As we continue our new series of Q&As, we catch up with Charlie Carr-Smith, who works in the London on-trade team as a national account executive. Charlie has been with us for three years and three months – about 1200 days or an eighth of his life (not that he is counting!)
Prior to joining Edrington-Beam Suntory he worked for a start-up in the RTD sector for eight months, after graduating from Oxford Brookes University with a dual degree in International Relations with Communications, Media and Culture.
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Describe a typical day at Edrington-Beam Suntory UK?
Typical is not usually a word I would (or could) associate with the London on-trade; it’s a fast-moving dynamic environment which requires a flexible schedule to suit. Work life revolves around a lot of face-to-face contact with existing business partners, meeting new ones, constructing proposals for upcoming tenders or activations, developing concepts for events and serves, analysing the profitability, value and volumes of accounts and working closely with those accounts on activities to increases these three pillars…. The list goes on. It never stops and is always evolving. I like that.
What is your favourite part of your role?
As with the above, the constancy of change in the on-trade is something that never ceases to amaze me. I have always loved the world of food and drink, and working with bars gives you an insider viewpoint into the world of trend-leading gastronomy. My favourite part is watching these trends evolve from a niche ‘industry market’ to the mainstream consumer. See ya Aperitivo…. cue highballs!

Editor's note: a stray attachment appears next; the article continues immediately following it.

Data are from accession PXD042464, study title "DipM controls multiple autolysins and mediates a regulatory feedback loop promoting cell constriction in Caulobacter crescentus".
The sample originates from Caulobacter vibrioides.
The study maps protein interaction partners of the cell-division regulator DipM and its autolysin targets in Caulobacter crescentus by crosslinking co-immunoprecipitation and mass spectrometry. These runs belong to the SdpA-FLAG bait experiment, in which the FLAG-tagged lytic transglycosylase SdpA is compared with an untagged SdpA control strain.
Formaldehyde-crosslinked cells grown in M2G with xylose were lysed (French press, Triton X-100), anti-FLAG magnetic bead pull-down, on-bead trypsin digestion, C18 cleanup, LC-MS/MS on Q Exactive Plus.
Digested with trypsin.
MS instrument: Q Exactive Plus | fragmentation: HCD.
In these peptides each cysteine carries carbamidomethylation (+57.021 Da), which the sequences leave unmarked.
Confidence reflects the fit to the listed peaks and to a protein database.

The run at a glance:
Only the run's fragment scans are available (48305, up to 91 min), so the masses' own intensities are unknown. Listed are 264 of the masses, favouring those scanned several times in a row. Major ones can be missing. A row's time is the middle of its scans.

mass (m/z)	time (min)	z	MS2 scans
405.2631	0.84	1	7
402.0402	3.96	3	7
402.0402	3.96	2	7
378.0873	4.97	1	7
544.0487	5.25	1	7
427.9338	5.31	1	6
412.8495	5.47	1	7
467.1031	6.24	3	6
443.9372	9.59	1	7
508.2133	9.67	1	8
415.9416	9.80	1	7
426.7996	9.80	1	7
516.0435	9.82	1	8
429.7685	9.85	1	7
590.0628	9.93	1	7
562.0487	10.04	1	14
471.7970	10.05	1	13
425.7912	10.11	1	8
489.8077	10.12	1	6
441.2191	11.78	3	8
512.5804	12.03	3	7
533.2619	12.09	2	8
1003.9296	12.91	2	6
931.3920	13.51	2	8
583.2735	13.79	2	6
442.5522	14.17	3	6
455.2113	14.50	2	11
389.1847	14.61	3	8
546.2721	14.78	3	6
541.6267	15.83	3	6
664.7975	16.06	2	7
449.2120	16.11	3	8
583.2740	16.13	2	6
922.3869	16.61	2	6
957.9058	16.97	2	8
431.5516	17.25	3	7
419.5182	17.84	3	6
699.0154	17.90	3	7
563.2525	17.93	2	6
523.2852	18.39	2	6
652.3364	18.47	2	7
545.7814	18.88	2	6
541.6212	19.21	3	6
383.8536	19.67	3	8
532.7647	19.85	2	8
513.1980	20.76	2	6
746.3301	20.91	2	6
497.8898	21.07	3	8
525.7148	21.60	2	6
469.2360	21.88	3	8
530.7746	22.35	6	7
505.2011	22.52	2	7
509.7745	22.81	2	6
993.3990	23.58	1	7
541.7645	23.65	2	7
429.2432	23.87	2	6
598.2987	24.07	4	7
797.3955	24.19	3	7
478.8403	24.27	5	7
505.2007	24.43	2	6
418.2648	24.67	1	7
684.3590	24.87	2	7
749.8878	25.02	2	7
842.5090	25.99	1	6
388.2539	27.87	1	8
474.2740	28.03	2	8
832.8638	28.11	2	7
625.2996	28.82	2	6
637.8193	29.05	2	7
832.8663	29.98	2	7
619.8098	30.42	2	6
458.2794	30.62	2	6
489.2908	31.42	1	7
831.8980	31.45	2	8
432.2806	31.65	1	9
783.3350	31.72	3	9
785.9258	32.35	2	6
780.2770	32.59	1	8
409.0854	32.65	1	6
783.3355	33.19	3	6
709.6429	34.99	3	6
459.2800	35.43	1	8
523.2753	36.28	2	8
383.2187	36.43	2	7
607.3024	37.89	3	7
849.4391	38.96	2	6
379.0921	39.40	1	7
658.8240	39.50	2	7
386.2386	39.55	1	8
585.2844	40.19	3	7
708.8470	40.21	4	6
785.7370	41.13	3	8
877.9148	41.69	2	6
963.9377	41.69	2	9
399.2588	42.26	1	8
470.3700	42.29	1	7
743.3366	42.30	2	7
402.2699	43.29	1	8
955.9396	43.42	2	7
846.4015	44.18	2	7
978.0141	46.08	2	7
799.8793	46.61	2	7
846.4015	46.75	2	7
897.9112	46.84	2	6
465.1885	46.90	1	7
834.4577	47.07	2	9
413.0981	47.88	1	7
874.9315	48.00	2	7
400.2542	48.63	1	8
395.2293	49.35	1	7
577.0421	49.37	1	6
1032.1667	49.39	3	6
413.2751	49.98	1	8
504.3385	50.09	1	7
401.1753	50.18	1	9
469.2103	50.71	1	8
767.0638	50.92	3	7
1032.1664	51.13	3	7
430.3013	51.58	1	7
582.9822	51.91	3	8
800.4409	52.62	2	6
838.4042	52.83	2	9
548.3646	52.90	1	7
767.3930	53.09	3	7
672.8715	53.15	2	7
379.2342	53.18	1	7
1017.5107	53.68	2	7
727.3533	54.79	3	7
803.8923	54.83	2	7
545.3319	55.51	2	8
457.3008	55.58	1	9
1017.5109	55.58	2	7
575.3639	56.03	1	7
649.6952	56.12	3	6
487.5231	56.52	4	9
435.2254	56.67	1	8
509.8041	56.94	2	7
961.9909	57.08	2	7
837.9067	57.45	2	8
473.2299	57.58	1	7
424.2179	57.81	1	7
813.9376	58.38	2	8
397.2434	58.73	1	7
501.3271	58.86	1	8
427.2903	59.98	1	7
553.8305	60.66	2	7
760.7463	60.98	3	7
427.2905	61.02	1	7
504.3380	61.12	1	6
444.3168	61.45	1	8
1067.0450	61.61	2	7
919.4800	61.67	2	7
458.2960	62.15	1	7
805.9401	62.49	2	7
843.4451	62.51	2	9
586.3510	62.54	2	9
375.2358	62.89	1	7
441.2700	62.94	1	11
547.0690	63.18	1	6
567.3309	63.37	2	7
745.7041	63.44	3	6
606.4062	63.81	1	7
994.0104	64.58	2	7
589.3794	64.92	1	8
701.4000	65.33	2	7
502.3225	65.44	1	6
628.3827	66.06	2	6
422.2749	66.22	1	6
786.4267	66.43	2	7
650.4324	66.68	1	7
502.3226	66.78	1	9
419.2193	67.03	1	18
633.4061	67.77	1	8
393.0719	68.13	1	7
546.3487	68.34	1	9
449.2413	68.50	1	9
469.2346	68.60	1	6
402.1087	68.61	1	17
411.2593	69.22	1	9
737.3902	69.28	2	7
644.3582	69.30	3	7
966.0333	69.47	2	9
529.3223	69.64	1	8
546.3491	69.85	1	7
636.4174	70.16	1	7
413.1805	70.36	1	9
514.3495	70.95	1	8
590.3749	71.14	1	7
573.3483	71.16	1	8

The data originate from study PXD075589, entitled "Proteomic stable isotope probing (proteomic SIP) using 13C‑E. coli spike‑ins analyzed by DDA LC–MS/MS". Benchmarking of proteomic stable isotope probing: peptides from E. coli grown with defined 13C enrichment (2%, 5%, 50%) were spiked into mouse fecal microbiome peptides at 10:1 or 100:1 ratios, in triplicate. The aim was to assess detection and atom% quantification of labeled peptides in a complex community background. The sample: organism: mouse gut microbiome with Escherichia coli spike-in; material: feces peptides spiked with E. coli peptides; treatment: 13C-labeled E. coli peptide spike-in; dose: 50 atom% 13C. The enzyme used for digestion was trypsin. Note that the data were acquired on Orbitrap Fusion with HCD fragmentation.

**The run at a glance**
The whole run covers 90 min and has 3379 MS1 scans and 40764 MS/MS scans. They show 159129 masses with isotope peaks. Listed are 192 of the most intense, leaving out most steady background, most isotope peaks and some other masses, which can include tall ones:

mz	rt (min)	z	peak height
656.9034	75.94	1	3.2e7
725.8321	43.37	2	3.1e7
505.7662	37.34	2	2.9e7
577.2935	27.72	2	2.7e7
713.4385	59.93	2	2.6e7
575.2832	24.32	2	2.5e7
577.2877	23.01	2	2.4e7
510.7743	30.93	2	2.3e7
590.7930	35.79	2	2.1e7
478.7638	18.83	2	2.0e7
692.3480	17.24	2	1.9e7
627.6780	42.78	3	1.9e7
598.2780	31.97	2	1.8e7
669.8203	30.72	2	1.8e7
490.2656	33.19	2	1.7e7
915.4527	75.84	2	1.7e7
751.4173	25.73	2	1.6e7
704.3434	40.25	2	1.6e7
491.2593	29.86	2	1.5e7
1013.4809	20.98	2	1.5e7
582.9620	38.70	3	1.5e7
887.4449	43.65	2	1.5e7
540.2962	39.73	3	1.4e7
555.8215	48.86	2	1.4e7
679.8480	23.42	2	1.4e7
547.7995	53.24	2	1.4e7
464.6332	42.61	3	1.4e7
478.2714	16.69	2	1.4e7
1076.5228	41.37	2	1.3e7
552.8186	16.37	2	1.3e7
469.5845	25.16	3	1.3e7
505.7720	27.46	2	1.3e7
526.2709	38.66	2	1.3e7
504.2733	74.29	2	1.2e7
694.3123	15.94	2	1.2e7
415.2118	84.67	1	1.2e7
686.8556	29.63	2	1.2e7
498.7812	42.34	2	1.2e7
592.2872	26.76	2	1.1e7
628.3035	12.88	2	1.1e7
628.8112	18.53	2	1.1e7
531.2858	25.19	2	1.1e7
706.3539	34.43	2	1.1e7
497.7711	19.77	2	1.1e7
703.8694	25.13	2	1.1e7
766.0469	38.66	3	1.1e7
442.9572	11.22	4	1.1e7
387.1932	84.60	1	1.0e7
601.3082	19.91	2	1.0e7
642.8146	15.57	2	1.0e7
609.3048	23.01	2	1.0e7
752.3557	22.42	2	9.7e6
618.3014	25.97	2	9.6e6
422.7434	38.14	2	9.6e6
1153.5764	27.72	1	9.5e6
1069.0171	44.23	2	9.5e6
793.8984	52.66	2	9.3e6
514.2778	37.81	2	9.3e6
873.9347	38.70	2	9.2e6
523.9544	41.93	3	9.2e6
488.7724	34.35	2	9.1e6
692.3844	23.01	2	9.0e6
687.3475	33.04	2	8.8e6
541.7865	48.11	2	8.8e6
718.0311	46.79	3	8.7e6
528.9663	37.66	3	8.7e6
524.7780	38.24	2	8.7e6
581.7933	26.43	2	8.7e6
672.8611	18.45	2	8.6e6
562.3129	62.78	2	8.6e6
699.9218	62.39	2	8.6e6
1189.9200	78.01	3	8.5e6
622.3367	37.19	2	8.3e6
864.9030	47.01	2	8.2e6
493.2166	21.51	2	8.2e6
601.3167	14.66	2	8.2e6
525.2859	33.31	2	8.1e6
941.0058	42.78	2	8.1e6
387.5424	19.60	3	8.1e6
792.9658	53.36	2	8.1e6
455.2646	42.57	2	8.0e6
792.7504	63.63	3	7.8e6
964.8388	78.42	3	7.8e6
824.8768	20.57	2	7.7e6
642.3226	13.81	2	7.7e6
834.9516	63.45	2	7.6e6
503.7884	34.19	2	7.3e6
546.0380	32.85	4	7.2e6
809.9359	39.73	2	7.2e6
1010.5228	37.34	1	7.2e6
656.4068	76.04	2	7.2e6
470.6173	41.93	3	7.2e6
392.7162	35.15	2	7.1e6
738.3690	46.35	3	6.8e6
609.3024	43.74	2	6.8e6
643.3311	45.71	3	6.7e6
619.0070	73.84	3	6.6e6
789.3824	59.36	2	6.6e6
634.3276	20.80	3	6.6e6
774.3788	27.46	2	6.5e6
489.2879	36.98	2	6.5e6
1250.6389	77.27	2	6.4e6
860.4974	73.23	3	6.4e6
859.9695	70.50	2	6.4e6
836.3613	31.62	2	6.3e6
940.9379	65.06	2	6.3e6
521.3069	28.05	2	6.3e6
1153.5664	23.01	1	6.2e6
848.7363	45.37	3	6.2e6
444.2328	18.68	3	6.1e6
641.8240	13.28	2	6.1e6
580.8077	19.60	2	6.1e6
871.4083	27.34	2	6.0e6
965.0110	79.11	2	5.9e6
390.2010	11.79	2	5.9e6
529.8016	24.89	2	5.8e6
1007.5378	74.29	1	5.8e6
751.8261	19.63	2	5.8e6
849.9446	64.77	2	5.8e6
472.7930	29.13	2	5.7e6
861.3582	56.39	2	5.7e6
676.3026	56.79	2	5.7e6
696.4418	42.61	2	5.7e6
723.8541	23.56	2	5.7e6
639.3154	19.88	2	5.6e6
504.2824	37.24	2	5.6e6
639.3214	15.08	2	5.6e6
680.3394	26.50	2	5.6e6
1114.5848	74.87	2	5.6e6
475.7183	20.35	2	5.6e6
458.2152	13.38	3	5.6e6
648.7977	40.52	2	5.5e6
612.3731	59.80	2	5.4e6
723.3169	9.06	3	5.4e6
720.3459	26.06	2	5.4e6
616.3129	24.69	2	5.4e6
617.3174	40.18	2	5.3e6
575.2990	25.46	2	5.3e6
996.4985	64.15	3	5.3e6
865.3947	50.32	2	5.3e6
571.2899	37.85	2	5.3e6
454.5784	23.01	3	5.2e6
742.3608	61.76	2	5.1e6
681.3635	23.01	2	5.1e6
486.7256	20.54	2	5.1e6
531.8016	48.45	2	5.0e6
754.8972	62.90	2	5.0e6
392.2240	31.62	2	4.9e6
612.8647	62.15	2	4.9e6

Is there anything you find challenging within your role?
Time-management. I wouldn’t say I’m naturally a structured person. I’ve always got a zillion things flying around in my head and adding that to the unstructured nature of the role, it can often make life a little dizzying. Writing to-do lists, diary entries and managing both personal and work time are things I’ve really had to learn and focus on. I’m definitely improving but still a long way to go.
What advice would you have for others looking to move into a sales role within the drinks industry?
Just do it. Why? I don’t think you can get a better grounding in business. Sales requires and teaches you to be self-motivated, good with people, better at problem solving (usually this involves people), and it’s also a decent stepping stone into the financial side of business – a skill that’s necessary for anyone who wants to progress into more senior roles.
The most important question – what is your favourite serve?
If I’m not paying, a Hakushu 12YO highball with ice cold soda and a spring of mint. This was introduced to me a couple of years back by Zoran Peric (House of Suntory's Japanese whisky brand ambassador), and I haven’t had a more refreshing, nuanced or game-changing drink to date.
If I am paying, a Negroni with Roku.